rapid heat treatment to raise the temperature to 60C.
Attempts to combine ohmic heat treatments with ultrafiltration on surimi wash-water were also investigated. Huang
et al. (1997, 1998) studied the effect of ohmic heating (70C)
on protein coagulation in surimi wash-water and found that
the wash-water-soluble protein could be removed; however,
an important consideration was the possibility of retaining
proteolytic activity after mild heat treatment. Some proteases
tend to be stable, so there is a likelihood of recovered undenatured enzymes adversely affecting the final product (Scopes
1994).
Many proteins have been employed to improve the
mechanical properties of surimi gels. The most frequently
used are egg white and whey protein concentrates; other
sources such as leguminous extracts and porcine plasma
protein have also been proposed. These proteins are added to
inhibit the proteolytic degradation of fish myosin when gels
are incubated at 60C, and to favor gel setting by the action of
endogenous and added transglutaminases (An et al. 1996;
Garcia-Carreno 1996; Sanchez et al. 1998; Benjakul et al.
2001).
Previous studies have shown that using ultrafiltration
could enable greater than 65% recovery of proteins (Afonso
et al. 2004). If the recovered protein was added back to the
surimi cake it would increase productivity and generate
greater revenues (Afonso et al. 2004). The objectives of this
project were: (1) evaluation of the potential for applying
membrane filtration technology to the recovery of the protein
from surimi wash-water; (2) the chemical characterization of
the recovered protein; and (3) the evaluation of the properties
of the concentrated recovered protein when added back to
surimi prior to a 180-day frozen storage study.
Journal of Food Quality 35 (2012) 4350 2012 Wiley Periodicals, Inc.

J.J. STINE ET AL.

MATERIALS AND METHODS


Membrane Filtration Unit and Samples
Membrane filtration was conducted on wash-water generated
by the standard surimi processing technology used in Alaskan
seafood processing plants. The tests were initiated immediately after collection of samples, and the filtration test was
carried out maintaining the wash-water temperature (4C).
For this study, a spiral wound 8-in. filtration module
manufactured by Kelitec Engineering (Laguna Hills, CA) was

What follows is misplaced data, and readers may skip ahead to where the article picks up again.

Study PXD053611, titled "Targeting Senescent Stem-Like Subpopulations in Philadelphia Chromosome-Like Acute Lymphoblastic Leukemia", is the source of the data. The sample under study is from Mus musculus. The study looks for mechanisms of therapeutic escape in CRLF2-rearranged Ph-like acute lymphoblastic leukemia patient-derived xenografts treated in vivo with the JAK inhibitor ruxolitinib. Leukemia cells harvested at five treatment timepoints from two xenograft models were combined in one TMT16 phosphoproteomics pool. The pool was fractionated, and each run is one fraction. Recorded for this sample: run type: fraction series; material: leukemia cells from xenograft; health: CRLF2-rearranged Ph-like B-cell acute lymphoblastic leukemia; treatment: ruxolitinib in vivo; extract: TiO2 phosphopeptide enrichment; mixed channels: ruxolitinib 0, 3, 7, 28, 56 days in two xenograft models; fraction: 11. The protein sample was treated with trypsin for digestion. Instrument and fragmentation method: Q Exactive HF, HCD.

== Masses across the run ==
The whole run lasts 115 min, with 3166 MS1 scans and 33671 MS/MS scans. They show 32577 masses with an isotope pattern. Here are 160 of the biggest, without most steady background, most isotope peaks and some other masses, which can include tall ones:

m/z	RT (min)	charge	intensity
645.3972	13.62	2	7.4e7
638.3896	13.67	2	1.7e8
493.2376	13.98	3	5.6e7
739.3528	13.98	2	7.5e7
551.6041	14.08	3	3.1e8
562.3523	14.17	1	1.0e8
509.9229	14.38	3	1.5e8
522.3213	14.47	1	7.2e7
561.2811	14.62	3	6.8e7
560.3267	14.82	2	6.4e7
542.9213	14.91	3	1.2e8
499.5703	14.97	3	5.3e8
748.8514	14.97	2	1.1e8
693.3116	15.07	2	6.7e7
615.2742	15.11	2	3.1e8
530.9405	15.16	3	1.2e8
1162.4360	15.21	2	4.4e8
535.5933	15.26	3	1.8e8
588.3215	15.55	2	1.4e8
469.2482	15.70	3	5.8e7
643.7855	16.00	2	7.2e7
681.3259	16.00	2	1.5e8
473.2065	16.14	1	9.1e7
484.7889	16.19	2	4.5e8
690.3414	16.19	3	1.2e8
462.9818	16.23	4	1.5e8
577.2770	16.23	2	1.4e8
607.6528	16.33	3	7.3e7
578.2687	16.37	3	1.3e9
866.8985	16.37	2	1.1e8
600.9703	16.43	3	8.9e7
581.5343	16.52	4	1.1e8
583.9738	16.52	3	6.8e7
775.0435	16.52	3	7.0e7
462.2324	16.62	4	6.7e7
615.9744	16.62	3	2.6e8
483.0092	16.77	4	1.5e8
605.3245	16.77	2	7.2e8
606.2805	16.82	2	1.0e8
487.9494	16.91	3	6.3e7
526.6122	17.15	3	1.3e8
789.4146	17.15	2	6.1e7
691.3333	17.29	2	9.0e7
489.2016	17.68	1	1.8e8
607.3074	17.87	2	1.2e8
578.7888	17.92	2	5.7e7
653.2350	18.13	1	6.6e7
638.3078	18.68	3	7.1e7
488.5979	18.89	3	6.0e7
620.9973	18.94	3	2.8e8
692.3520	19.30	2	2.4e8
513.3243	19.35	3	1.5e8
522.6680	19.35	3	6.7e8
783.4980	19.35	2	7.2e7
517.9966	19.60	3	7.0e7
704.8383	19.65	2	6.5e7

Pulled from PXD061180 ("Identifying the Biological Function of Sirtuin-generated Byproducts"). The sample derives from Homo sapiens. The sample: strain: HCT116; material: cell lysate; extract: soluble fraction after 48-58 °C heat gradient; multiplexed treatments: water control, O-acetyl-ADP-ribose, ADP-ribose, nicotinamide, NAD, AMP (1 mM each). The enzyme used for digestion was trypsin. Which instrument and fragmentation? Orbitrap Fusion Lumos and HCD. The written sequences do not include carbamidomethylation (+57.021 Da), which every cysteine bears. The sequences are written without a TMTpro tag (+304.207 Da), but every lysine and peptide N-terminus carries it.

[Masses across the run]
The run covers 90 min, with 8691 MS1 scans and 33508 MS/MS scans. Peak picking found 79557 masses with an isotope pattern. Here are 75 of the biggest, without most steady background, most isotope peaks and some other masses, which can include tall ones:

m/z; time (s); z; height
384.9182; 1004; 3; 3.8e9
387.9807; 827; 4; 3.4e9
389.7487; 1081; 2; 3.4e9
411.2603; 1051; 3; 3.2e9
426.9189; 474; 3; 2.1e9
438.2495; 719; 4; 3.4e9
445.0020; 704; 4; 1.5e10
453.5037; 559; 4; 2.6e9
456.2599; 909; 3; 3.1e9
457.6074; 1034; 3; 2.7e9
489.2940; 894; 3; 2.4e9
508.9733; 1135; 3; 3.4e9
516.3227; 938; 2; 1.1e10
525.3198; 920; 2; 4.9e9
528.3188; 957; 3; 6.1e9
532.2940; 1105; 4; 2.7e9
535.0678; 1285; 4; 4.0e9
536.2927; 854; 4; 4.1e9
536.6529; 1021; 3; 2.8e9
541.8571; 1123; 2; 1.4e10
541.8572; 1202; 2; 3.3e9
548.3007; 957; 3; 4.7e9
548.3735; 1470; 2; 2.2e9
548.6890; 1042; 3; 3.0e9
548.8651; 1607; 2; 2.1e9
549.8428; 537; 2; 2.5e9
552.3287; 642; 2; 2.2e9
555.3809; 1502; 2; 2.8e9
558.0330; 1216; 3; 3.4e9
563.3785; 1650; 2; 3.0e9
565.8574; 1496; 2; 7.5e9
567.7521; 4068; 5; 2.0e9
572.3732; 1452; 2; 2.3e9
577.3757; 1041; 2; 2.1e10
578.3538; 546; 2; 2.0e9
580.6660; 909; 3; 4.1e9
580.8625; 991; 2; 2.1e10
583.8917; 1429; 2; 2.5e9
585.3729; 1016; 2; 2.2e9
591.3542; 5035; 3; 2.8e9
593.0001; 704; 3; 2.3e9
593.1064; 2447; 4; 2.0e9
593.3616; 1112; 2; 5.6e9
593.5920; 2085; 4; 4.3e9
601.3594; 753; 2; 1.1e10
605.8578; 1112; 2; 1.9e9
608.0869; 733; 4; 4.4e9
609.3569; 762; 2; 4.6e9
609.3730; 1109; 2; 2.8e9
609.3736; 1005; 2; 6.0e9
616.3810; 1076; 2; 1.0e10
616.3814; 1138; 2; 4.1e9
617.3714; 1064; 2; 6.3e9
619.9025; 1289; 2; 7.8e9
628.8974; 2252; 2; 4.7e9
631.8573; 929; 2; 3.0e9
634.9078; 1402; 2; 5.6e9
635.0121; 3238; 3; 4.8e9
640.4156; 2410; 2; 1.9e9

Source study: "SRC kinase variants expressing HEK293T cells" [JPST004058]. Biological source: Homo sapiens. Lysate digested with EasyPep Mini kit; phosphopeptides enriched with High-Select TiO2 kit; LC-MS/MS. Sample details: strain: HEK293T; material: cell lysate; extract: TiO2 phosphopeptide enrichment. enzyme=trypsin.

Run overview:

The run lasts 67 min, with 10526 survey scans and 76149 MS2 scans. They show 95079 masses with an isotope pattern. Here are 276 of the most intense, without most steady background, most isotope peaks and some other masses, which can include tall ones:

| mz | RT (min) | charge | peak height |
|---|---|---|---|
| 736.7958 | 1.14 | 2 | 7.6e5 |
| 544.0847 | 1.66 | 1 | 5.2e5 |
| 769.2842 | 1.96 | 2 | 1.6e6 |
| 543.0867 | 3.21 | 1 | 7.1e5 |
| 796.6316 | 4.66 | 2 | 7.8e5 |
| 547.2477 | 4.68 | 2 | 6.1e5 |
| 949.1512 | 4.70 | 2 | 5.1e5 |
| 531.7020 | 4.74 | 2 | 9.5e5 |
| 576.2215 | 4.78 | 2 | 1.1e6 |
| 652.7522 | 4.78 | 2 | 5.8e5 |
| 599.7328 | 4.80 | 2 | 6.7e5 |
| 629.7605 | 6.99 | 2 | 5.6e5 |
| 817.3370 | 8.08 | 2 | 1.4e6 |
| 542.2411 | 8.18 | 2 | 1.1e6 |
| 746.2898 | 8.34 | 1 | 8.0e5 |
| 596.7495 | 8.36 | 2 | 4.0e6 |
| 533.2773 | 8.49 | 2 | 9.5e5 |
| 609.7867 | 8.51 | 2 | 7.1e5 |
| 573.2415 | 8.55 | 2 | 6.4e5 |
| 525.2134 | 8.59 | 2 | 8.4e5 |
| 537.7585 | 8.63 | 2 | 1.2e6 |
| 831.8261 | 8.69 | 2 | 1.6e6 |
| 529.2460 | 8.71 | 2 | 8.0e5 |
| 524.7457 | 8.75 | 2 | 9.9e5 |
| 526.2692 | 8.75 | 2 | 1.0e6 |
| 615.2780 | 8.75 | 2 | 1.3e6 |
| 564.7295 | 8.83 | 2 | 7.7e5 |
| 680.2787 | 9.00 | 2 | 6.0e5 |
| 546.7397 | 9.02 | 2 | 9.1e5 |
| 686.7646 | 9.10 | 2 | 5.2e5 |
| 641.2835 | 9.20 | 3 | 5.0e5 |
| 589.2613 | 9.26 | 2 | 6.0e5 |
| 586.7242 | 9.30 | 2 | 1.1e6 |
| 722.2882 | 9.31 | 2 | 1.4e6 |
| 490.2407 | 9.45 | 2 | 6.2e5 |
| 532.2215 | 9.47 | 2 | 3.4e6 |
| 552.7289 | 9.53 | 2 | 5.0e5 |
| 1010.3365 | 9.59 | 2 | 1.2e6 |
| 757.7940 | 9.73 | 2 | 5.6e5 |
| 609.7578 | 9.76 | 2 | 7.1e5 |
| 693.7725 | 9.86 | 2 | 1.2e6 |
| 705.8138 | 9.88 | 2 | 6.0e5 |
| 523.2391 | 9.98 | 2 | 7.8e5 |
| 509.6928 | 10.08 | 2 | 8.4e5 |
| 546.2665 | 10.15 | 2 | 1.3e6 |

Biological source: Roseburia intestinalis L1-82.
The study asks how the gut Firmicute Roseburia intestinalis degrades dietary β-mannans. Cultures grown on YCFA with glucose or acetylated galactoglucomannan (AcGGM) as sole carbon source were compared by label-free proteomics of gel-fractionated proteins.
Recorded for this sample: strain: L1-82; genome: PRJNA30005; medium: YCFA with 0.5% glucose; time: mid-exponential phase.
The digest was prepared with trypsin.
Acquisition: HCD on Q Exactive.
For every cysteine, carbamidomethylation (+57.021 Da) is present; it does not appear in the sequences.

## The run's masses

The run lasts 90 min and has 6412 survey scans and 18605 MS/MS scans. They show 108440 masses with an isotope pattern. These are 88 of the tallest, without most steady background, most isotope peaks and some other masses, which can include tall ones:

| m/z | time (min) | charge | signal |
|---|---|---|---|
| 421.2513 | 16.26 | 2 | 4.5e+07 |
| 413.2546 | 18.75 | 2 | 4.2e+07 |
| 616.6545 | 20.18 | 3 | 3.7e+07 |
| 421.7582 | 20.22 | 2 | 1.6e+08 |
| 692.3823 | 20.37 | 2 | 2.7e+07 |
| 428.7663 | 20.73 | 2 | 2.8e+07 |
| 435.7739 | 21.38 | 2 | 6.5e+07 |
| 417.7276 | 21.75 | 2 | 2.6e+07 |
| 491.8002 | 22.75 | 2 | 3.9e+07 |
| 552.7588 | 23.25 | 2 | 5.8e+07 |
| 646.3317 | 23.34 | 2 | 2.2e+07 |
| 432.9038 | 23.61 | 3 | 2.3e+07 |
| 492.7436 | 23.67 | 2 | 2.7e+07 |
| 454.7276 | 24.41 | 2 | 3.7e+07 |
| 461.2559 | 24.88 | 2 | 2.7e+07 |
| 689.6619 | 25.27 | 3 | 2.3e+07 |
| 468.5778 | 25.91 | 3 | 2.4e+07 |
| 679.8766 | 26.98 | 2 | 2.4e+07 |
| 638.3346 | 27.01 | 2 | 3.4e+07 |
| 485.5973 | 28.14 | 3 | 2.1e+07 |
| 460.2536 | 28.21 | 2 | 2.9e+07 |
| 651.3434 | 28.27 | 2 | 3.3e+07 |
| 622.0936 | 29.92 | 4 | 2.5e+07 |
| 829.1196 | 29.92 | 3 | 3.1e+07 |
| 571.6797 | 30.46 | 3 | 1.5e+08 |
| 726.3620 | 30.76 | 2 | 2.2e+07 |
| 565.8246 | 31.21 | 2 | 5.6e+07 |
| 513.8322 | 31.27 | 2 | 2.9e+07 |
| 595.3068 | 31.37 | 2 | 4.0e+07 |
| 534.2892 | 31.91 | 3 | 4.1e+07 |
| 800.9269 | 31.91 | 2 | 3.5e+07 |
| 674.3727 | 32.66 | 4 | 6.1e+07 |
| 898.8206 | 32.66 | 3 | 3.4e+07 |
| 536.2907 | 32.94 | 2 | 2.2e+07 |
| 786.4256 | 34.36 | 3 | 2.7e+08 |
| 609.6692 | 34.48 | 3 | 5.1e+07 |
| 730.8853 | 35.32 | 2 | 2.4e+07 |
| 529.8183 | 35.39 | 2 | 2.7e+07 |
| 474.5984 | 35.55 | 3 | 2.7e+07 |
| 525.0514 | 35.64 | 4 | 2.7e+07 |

used. Tests were carried out at Westward Seafoods Unalaska,
Dutch Harbor, AK plant during the Pollock (Theragra chalcogramma) B season utilizing the pilot plant-sized membrane
filtration unit equipped with two membrane elements. The
membranes had a nominal pore size of 80 kDa, and the membrane substrate was polyacrylic nitrile (PAN). This configuration provides a compact, cost-effective membrane system
where high cross flow rates are required while avoiding premature protein-induced fouling.
Samples obtained from Westward Seafoods Inc. in Dutch
Harbor, AK, were shipped frozen to Fairbanks, AK, for analysis. The five composite samples were (1) pollock surimi
serving as a negative control; (2) pollock surimi with 5%
membrane concentrate (MC) added; (3) pollock surimi with
7% sorbitol and 0.25% polyphosphate added as a cryoprotectant control; (4) pollock surimi with 7% sorbitol and
0.25% polyphosphate as cryoprotectants and 5% MC added;
and (5) 100% MC. Samples were stored at -20C until evaluated. Three subsamples were taken for each analysis.

Proximate Analysis
Proximate composition was determined in quadruplicate for
each sample. Moisture and ash content were determined
using AOAC methods 952.08 and 938.08, respectively (AOAC
1980). Nitrogen content was determined by pyrolysis with a
Rapid N3 (Elementar America Inc., Mt. Laurel, NJ) nitrogen
analyzer. Protein content was calculated as 6.25 times %N.
Total lipid content was determined gravimetrically by the
Folch method (Folch et al. 1957). After lipid extraction, the
solvent was removed at 50C under a N2 gas stream using a
TurboVap LV (Caliper Life Sciences, Hopkinton, MA).

Electrophoresis
The sodium dodecyl sulfate polyacrylamide gel electrophoresis system (SDS-PAGE) was used with a Photodyne Foto/Force
300 electrophoresis apparatus under reducing conditions
according to Schagger and Von Jagow (1987). Precast 1020%
Tricine gels (Novex, Invitrogen, Carlsbad, CA) were used and
molar mass standards were purchased from Sigma-Aldrich.
Journal of Food Quality 35 (2012) 4350 2012 Wiley Periodicals, Inc.

RECOVERY OF PROTEIN FROM SURIMI WASH-WATER

The protein bands were visualized from the gels stained with
Coomassie blue (Sigma-Aldrich, St. Louis, MO).

Amino Acid Analysis and Mineral Analysis


Amino acid profiles were determined by the AAA Service
Laboratory Inc., Boring, OR. Samples were hydrolyzed with
6 N HCl and 2% phenol at 110C for 22 h. Amino acids were
quantified using the Beckman 6300 analyzer with postcolumn ninhydrin derivatization. Tryptophan and cysteine
content were not determined.
Samples for mineral analysis were sent to the University of
Alaska Fairbanks School of Natural Resources and Agricultural Sciences Palmer Research Center (Palmer, AK). The
samples were ashed overnight at 550C. Ashing residues were
subsequently digested overnight in aqueous solution containing 10% (v/v) hydrochloric acid and 10% (v/v) nitric acid.
Digested solutions were diluted as needed and analyzed for
Ca, Cu, Fe, K, Mg, Mn, Na, P and Zn by inductively coupled
plasma optical emission spectroscopy on a Perkin Elmer
Optima 3000 Radial ICP-OES (Perkin Elmer, Boston, MA).

Whiteness
Surimi color and whiteness are important factors affecting
product quality and, ultimately, price. Cooked surimi samples
were chopped with a spatula, placed on a Hunter Lab Colorflex instrument, and L*(lightness), a*(red-green color),
b*(yellow-blue color) values were recorded. Four replicates of
each sample were analyzed. Whiteness was calculated as
(100 - [(100 - L*)2 + a*2 + b*2]1/2) in each case and the
average of the 16 replicates was reported except for MC,
which n was: day 0 = 2, day 30 = 2, day 90 = 4, day 180 = 3.

Lipid Oxidation
The procedure was modified from Siu and Draper (1978).
TBA reagent was prepared by adding 300 mg 2-thiobarbituric
acid (TBA, MP Biomedical, Solon, OH) into 100 mL DI. Fivegrams of sample was mixed with 20 mL of 6% TCA (Fisher
Scientifics, Fairlawn, NJ), homogenized using a Turrax for